I find it really difficult to hear the difference between the different prepositions (for example, una and la) when playing the audio for these questions. Is anyone else having a similar problem? I can't tell if it's just that I'm not used to the Italian language yet, so I'm not yet recognizing these words, or if it's just that the computerized voice is making it difficult to distinguish them.
I definitely agree, as someone who hasn't heard much italian before coming here, I find this voice to be really, really hard to understand, and sometimes I just don't hear whole words! Usually it doesn't even help much with slowing it down since the speed isn't the problem. I've never had this problem with german.
That depends on what you mean by "following the same rules". They are pretty similar compared to other languages.
Each of these pages show a conjugation chart under "Conjugation" or "Inflection":
That's actually kind of a bad example, because the g in taglio forms part of the gli digraph, which is pronounced as a separate sound.
Saying the g is silent would be like saying the t in "there" is silent because you don't hear a t sound.
If you have a problem, my only suggestion is turning the volume up higher. I've never had that problem, there's really a distinction to me at least. However, it doesn't matter if you can't tell if she said "la" or "le", "una" or "un", or something like that, because if you understood the rest of the sentence it should be obvious. Hope that helped. :)
I agree! I have a problem with many of her words, even slowed down. In real life all languages can be difficult for the untrained ear, but for a language learning programme they should make sure, at least when slowed down, that the words are clear. I knew this had to be 'una' solely because I heard 'ragazza' clearly.
When they threw in "siamo," I got confused, because it's the same as "sei," which is "are" in English. BUT, then I realized you use "siamo" when talking about "we," as in "we are." And you use "sei" when talking about "you," as in "you are." Lol And they say English is the hardest language to learn... :p
Actually English is fairly easy to learn (it has very few rules, the problem for English learners are the exceptions to those rules :P). Fusional languages are much harder to learn, with all those overlaying morphemes XD.The hardest language to learn among "Western languages" is Polish, with its 7 Cases, 7 Genders and a very difficult pronunciation. Just to give an example: an English speaker becomes fluent at around 12 years old, whereas a Polish speaker doesn't become fluent until they're about 16 years old.
The word 'e' (with a backward accent) is used with lui (meaning he, or a masculine it) and lei (she, or a feminine it). Translated into English, it's the word 'is' (to be joined with he, she, or it). 'Sei' on the other hand means are, to be joined with 'tu' to convey 'You are'...
Tu sei... = You are... Lui e... = He is... (Or: It is...) Lei e... = She is... (Or: It is...)
Keep in mind that in Italian, you don't HAVE to use the pronoun with the verb for it to be grammatically correct. You can say 'you are' by beginning a sentence with 'sei' alone.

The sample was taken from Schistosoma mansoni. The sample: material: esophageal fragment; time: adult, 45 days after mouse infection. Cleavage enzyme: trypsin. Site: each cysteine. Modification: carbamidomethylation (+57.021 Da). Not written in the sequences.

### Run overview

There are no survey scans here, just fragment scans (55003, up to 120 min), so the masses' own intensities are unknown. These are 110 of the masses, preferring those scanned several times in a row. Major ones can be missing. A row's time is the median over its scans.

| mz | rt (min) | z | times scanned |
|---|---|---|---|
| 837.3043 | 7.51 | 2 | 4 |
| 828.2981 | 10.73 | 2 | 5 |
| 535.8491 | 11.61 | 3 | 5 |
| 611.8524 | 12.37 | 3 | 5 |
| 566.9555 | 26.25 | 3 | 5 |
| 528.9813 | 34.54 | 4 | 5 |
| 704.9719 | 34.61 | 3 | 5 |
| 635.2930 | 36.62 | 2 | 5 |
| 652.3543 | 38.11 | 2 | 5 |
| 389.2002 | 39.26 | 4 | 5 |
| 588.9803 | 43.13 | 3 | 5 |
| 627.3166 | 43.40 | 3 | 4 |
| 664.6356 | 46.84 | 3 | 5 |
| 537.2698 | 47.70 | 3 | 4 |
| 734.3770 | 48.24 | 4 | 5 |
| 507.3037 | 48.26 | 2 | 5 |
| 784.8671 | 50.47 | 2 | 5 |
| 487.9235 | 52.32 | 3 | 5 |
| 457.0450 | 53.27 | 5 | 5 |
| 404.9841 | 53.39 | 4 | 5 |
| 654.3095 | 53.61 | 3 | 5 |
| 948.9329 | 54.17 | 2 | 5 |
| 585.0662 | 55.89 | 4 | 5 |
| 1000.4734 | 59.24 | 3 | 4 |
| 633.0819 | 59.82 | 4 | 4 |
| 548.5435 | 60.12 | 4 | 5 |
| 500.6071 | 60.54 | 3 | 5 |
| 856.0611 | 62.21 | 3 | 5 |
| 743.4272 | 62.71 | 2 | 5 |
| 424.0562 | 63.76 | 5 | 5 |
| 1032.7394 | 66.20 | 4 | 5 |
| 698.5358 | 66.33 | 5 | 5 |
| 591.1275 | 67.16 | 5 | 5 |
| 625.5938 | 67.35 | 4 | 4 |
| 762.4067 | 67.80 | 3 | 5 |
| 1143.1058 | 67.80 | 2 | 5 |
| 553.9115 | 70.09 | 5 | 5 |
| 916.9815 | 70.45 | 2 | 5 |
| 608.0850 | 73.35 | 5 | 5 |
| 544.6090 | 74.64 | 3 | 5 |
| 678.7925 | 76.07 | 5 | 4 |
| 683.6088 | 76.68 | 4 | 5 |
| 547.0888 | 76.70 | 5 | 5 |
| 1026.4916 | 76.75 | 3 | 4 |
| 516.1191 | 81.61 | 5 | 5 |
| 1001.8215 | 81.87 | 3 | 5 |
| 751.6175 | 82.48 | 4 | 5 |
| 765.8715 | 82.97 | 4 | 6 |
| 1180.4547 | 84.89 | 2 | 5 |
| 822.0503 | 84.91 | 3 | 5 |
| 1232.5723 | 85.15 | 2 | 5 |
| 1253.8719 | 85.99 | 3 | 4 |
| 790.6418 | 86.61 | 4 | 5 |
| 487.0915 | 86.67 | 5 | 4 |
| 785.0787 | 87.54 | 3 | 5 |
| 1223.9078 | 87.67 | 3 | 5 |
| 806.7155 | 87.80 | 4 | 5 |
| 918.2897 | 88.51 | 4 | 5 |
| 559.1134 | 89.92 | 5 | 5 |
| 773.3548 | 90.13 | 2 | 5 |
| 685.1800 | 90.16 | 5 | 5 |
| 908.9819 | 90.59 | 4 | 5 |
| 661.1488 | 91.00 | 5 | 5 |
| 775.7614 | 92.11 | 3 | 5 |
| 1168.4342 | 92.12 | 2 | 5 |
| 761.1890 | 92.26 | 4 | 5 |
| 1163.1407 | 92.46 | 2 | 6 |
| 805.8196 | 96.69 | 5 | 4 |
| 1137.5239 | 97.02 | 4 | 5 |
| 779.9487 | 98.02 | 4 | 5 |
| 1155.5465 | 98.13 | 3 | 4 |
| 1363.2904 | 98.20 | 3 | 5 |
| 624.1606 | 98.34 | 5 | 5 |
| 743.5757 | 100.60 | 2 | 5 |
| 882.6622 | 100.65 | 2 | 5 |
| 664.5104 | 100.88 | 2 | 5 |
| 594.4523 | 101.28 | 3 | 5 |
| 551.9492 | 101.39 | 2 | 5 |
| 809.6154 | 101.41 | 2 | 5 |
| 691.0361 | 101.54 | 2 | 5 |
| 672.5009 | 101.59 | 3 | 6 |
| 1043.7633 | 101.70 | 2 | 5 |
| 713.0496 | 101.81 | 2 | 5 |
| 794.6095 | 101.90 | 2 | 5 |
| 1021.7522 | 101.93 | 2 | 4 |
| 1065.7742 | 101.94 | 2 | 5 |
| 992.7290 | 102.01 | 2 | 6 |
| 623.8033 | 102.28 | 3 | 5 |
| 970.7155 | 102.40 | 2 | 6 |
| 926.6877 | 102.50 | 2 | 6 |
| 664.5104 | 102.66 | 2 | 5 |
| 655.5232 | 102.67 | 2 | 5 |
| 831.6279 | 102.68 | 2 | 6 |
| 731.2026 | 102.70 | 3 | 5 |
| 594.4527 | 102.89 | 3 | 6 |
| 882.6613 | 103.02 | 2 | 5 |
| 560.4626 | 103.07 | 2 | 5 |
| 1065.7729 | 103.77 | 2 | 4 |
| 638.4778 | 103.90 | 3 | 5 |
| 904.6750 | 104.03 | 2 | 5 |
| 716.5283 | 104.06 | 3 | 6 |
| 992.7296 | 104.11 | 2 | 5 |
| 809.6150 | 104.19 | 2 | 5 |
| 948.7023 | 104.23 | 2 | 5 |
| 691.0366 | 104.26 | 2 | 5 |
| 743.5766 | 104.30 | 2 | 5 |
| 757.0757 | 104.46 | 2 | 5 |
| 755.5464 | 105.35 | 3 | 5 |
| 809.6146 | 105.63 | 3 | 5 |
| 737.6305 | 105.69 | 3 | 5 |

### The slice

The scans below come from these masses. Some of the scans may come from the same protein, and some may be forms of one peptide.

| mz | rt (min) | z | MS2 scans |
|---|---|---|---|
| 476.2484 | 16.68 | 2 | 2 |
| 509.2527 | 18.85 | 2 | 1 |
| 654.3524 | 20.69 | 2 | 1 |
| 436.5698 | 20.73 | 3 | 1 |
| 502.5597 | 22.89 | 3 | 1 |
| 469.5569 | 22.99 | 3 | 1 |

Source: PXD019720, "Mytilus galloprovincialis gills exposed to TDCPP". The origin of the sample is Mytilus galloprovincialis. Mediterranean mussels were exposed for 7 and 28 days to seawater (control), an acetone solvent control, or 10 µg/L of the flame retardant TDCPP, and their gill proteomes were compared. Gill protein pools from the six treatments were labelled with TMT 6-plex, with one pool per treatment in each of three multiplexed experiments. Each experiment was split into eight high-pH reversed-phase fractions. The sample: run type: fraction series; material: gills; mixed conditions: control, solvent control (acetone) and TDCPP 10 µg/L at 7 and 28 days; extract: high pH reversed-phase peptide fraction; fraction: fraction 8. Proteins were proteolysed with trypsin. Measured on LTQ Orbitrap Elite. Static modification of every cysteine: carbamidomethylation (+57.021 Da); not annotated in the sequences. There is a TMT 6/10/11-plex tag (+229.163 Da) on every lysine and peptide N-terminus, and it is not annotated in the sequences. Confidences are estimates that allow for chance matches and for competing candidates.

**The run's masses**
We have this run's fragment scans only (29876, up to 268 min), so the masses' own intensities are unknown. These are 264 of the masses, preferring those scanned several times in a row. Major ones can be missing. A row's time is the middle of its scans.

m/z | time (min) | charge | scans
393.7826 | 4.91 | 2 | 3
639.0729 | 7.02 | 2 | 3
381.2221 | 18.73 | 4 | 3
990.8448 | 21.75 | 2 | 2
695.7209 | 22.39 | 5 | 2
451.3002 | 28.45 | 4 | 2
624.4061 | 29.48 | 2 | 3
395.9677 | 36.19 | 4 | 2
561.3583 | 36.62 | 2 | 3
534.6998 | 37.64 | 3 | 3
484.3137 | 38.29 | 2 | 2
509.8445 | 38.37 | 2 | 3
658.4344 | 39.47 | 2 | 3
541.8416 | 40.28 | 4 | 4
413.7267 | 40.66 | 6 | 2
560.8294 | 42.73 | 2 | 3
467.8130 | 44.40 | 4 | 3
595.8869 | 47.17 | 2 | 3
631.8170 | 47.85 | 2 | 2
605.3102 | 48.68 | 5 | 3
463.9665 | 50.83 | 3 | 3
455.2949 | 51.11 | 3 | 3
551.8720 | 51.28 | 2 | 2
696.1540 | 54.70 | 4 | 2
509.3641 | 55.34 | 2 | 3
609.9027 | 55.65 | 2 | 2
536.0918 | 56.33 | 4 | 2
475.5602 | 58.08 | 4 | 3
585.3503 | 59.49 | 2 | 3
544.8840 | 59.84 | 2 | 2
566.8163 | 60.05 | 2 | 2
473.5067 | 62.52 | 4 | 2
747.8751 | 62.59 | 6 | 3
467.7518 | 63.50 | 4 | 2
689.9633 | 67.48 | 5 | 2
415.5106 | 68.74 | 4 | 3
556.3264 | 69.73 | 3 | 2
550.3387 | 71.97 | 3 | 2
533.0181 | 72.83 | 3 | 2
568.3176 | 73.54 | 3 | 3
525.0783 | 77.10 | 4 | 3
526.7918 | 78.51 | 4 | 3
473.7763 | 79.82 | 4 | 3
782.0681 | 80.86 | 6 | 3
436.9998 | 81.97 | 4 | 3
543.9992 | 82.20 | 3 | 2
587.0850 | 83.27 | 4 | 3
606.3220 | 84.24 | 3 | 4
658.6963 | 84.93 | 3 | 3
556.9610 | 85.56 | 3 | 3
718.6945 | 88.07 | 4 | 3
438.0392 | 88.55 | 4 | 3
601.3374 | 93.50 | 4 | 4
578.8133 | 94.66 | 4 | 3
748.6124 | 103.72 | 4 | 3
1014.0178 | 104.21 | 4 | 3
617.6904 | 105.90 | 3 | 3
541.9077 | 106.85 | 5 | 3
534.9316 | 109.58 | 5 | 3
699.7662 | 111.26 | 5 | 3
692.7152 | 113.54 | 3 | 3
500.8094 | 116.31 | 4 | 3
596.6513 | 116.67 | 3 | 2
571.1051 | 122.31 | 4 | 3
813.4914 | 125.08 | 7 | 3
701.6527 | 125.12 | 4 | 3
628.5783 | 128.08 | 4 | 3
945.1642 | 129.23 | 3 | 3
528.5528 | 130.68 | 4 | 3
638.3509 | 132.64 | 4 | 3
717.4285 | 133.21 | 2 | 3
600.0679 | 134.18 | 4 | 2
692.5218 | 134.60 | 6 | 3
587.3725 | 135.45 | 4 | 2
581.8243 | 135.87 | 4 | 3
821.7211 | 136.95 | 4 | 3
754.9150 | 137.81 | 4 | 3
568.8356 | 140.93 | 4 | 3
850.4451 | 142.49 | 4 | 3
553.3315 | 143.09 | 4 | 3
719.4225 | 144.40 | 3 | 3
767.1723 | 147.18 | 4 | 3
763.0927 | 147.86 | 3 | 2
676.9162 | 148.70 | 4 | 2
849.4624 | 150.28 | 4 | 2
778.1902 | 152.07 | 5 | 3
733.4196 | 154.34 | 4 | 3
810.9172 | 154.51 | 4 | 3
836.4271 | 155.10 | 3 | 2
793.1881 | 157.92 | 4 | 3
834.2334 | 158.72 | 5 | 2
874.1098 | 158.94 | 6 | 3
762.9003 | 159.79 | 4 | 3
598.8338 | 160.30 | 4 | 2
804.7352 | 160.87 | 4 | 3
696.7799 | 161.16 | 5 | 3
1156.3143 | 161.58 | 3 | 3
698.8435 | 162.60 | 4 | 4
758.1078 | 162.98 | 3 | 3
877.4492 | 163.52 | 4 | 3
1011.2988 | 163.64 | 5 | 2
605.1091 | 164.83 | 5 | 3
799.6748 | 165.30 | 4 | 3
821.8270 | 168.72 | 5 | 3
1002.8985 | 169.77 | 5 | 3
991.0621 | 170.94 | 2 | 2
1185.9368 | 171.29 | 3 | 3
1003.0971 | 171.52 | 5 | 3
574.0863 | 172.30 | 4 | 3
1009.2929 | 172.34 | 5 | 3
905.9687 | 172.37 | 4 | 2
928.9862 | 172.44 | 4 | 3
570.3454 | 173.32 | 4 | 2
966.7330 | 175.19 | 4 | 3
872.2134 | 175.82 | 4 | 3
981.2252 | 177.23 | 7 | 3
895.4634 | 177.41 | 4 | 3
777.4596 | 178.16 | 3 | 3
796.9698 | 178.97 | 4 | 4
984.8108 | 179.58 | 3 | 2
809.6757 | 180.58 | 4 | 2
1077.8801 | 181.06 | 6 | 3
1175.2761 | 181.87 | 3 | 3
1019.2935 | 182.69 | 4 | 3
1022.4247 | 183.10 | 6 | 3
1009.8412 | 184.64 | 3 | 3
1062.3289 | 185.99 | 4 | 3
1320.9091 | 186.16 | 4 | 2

Hope that makes sense!
We don't have a neutral word for kid. Italian is a gendered language (unfortunately), so you either say "ragazzo" (boy, as in male youth) or "ragazza" (girl, as in female youth). The more general "kids" would be "ragazzi" (plural from the masculine ragazzo). Ragazz/a/o can refer to late teenage and up to even 30-year-olds xD. "Ragazzino/a" (literally "little ragazzo/a") is used for, I would say, kids between the age of 10 and possibly 15. Kids under 10/11 are called "bambino/a" (boy, girl). Hope this isn't too confusing :)
Saw this on another thread and had to pass it on (if you haven't already seen it) http://www.wordreference.com/conj/ItVerbs.aspx?v=bere How to conjugate verbs.
Ragazza always means "girl", as in a female child. If you want to talk about a child in general without reference to gender, use ragazzo.
Sei una ragazza.
You are a girl.
Sei un ragazzo.
You are a boy. / You are a kid.
You are girls.
You are boys. / You are kids.
In general, the masculine form of a word is used if you don't know the gender of someone. The feminine is used if the person/thing is specifically female.
They are pretty similar languages!
io sono / tu es / lui è
noi siamo / voi siete / loro sono
yo soy / tú eres / él es
nosotros somos / vosotros sois / ellos son
eu sou / tu és / ele é
nós somos / vós sois / eles são
je suis / tu es / il est
nous sommes / vous êtes / ils sont
eu sunt / tu ești / el este
noi suntem / voi sunteți / ei sunt
My friend's first language was Italian and she told me that "ragazza" is definitely not pronounced the way it would be pronounced it English. The double-z definitely sounds different then just "zzz". I was pronouncing it rah-gaht-ZAH and that was wrong, and I think your pronunciation may be wrong too. Has someone who speaks Italian told you that?
It should be pronounced the same, that is, as "rah-gat-sah" or "ra-gaht-soh". Unfortunately the Duolingo voice gets it wrong XD I urge people who want to hear an actual Italian voice speaking, to not limit themselves to Duolingo but to try out a couple of videos on youtube, just to get the hang of the pronunciation.
Past tense would be "Eri una ragazza".
sei = present ind.
eri = imperfect ind.
fosti = past historic ind.
sarai = future ind.
saresti = present cond.
sia = present subj.
fossi = imperfect subj.
sii = imperative
Right now, we're only working with very basic sentences, because Italian has a beast of a verb system.